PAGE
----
The undercurrent of the Acts of the Apostles is an uneasy one, to say the least. After the murder of their revolutionary leader, it was thought that Jesus’s disciples would disperse and his teachings dissipate. But, in fact, the exact opposite occurred. Jesus’s message of forgiveness spread like wildfire throughout the known world. The world was subsequently “turned upside down” by the apostles’ doctrine.
Comedy is, perhaps, the most subjective of the arts. Humorous entertainment strikes some in the funny bone and whizzes over the heads of others, leaving a large no-man’s-land where factions manifest as devotees to some comedic form or another champion the cause of their realm of humor as being the purest or most “hashtag lit.”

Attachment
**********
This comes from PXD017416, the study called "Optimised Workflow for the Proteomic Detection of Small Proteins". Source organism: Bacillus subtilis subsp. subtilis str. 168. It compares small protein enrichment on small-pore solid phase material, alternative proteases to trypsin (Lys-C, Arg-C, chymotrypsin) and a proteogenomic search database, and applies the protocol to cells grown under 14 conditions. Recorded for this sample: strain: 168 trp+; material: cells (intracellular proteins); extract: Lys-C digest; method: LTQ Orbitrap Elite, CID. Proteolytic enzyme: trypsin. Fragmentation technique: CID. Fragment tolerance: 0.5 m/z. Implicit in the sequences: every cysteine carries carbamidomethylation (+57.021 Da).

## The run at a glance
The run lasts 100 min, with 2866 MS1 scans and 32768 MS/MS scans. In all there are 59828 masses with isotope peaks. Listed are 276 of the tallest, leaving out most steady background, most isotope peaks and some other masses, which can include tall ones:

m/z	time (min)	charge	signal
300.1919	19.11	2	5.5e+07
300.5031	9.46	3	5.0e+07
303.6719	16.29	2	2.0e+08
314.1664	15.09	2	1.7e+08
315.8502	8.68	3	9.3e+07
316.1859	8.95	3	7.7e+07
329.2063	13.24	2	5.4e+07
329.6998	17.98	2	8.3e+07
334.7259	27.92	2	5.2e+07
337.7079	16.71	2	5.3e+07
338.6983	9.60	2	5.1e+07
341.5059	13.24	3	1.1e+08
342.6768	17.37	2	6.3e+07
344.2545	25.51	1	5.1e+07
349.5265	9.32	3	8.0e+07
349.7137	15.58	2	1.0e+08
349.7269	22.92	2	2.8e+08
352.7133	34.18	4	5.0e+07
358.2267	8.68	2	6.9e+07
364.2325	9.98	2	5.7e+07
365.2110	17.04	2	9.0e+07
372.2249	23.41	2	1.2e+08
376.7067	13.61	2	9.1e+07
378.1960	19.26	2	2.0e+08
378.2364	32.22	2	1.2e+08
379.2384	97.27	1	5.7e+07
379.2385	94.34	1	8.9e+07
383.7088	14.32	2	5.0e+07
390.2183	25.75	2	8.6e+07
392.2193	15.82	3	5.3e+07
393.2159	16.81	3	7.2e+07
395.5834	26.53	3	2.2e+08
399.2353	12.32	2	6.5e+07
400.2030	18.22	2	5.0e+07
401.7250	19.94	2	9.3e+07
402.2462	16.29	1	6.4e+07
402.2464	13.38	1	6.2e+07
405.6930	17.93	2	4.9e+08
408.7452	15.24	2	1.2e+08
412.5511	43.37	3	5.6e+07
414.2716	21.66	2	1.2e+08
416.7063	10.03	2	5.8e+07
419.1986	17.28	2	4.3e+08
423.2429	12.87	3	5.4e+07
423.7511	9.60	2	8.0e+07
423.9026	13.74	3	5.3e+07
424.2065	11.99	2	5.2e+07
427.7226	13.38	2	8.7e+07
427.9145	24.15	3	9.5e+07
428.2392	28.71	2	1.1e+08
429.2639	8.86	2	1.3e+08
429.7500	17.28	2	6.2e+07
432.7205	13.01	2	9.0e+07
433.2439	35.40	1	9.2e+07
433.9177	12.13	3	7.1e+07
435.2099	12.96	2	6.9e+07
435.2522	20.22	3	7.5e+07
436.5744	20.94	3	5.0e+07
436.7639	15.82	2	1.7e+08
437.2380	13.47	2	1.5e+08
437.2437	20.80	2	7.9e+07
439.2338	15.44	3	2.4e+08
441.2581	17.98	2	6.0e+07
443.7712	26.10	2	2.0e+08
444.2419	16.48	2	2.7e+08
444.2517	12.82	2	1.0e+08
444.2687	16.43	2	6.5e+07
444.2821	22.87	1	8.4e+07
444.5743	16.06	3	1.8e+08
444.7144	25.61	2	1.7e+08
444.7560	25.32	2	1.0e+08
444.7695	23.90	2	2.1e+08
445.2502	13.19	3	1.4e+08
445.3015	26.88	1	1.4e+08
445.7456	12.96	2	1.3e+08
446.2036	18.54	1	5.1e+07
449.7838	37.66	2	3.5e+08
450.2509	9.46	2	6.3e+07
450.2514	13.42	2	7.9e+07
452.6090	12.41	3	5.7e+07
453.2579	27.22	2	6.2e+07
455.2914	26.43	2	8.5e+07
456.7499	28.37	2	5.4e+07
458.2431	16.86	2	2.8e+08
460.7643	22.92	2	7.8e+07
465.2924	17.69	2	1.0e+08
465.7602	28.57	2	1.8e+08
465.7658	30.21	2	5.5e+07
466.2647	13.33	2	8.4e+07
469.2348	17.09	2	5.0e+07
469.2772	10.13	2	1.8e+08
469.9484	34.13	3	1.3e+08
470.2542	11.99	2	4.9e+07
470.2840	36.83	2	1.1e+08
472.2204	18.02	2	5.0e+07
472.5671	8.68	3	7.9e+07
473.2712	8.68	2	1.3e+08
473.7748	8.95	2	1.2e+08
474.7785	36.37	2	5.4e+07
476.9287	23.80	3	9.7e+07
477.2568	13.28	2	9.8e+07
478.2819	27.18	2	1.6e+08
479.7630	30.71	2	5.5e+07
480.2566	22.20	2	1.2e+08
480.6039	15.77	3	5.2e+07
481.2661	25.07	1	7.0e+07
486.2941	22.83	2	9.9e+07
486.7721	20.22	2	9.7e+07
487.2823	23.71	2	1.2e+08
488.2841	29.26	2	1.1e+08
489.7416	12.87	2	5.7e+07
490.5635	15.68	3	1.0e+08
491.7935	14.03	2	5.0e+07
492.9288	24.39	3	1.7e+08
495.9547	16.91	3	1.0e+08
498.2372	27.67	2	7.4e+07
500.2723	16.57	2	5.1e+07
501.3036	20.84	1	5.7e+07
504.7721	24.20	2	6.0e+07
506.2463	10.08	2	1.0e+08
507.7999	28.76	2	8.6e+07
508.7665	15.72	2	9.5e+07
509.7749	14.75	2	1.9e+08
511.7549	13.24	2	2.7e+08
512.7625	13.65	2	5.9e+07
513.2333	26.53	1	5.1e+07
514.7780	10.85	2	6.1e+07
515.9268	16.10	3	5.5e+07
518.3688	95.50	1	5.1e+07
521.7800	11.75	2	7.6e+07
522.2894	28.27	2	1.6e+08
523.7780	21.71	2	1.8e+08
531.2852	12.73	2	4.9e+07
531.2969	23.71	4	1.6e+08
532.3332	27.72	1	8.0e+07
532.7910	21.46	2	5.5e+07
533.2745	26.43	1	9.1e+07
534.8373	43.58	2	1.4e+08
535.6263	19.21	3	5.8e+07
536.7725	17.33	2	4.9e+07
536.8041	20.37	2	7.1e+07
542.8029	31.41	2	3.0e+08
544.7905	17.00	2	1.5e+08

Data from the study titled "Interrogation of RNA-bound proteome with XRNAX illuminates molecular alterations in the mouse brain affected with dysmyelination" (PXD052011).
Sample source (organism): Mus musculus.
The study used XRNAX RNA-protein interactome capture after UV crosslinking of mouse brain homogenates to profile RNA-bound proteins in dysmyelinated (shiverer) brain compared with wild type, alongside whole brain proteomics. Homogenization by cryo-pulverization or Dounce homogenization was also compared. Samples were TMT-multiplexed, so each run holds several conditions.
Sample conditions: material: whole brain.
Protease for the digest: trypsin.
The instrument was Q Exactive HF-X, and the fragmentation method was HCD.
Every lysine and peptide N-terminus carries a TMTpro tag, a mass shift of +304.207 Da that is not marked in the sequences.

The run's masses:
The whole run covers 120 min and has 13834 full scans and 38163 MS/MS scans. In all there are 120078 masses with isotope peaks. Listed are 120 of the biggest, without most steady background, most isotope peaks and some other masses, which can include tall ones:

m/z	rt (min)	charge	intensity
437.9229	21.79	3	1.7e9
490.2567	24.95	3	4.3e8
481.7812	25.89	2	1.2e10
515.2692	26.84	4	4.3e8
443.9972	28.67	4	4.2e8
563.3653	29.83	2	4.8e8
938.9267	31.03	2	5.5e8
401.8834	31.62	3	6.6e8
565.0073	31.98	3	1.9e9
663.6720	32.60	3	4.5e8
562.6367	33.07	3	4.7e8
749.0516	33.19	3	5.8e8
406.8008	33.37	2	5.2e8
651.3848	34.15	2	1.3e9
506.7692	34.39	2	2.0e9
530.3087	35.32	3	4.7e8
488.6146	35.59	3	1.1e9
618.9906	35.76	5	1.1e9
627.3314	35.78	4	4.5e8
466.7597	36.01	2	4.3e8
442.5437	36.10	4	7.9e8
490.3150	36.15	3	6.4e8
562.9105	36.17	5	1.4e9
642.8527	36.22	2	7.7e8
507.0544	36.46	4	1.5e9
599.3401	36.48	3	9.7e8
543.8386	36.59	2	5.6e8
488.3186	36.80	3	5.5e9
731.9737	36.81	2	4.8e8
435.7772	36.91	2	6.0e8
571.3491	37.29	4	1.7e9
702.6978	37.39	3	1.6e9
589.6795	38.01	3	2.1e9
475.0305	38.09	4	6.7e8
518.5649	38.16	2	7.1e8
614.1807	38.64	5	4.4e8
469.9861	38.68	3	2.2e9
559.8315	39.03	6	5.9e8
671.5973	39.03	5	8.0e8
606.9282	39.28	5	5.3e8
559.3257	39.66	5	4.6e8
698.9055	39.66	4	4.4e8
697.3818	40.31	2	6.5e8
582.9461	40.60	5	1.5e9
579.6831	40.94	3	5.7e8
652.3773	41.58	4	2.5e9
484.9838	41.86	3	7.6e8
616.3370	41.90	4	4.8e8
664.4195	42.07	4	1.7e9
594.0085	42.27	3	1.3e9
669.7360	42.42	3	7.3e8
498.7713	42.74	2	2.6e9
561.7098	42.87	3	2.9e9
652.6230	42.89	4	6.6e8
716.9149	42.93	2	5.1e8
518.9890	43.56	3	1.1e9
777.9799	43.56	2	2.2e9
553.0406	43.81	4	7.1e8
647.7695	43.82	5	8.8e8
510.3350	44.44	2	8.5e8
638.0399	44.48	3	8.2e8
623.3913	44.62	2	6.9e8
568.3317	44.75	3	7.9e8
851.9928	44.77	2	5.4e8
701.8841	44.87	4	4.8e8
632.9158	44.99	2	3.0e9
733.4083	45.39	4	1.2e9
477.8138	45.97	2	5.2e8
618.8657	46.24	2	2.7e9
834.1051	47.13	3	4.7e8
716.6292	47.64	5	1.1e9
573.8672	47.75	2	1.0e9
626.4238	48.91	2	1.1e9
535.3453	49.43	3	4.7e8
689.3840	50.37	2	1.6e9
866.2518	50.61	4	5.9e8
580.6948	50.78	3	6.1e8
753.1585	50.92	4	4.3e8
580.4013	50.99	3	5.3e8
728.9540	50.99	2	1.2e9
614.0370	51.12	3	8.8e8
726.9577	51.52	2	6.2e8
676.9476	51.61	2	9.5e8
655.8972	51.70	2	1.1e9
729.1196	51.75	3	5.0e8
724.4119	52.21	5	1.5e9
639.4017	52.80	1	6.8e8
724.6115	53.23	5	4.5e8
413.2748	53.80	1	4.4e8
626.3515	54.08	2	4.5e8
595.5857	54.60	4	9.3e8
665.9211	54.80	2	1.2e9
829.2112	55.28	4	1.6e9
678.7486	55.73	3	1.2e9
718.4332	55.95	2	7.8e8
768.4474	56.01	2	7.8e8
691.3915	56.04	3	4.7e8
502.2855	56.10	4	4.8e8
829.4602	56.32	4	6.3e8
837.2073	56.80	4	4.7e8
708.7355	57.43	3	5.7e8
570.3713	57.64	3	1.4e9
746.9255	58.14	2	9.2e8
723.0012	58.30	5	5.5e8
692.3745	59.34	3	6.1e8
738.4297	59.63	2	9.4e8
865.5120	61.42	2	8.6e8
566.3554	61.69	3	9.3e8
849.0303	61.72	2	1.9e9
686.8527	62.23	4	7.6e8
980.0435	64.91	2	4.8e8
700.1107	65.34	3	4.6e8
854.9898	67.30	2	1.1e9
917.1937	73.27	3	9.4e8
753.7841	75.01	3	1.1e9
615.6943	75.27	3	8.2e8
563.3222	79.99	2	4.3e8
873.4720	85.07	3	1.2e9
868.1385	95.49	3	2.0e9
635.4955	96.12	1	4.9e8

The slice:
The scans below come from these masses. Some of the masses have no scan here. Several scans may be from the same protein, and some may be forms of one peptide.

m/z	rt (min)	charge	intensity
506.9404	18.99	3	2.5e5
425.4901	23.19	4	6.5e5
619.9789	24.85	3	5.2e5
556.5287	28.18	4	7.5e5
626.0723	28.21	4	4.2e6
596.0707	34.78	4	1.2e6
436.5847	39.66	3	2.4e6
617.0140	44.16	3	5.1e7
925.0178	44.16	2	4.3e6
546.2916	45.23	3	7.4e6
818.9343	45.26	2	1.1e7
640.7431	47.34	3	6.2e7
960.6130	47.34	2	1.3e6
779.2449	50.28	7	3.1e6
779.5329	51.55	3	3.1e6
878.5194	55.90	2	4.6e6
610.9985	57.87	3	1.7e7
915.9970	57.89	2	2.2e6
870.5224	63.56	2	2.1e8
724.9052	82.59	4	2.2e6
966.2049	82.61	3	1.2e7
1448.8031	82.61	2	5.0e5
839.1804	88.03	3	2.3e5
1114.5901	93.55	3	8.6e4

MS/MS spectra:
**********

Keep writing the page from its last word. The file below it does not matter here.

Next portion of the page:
We all know that moment’s coming — that moment in the melodramatic sports drama where the overmatched coach gives his overwhelmed players a much needed shot in the arm and morale booster with a rousing, motivational speech. It’s euphoric, the players are ecstatic, and it seems as though victory is all but guaranteed.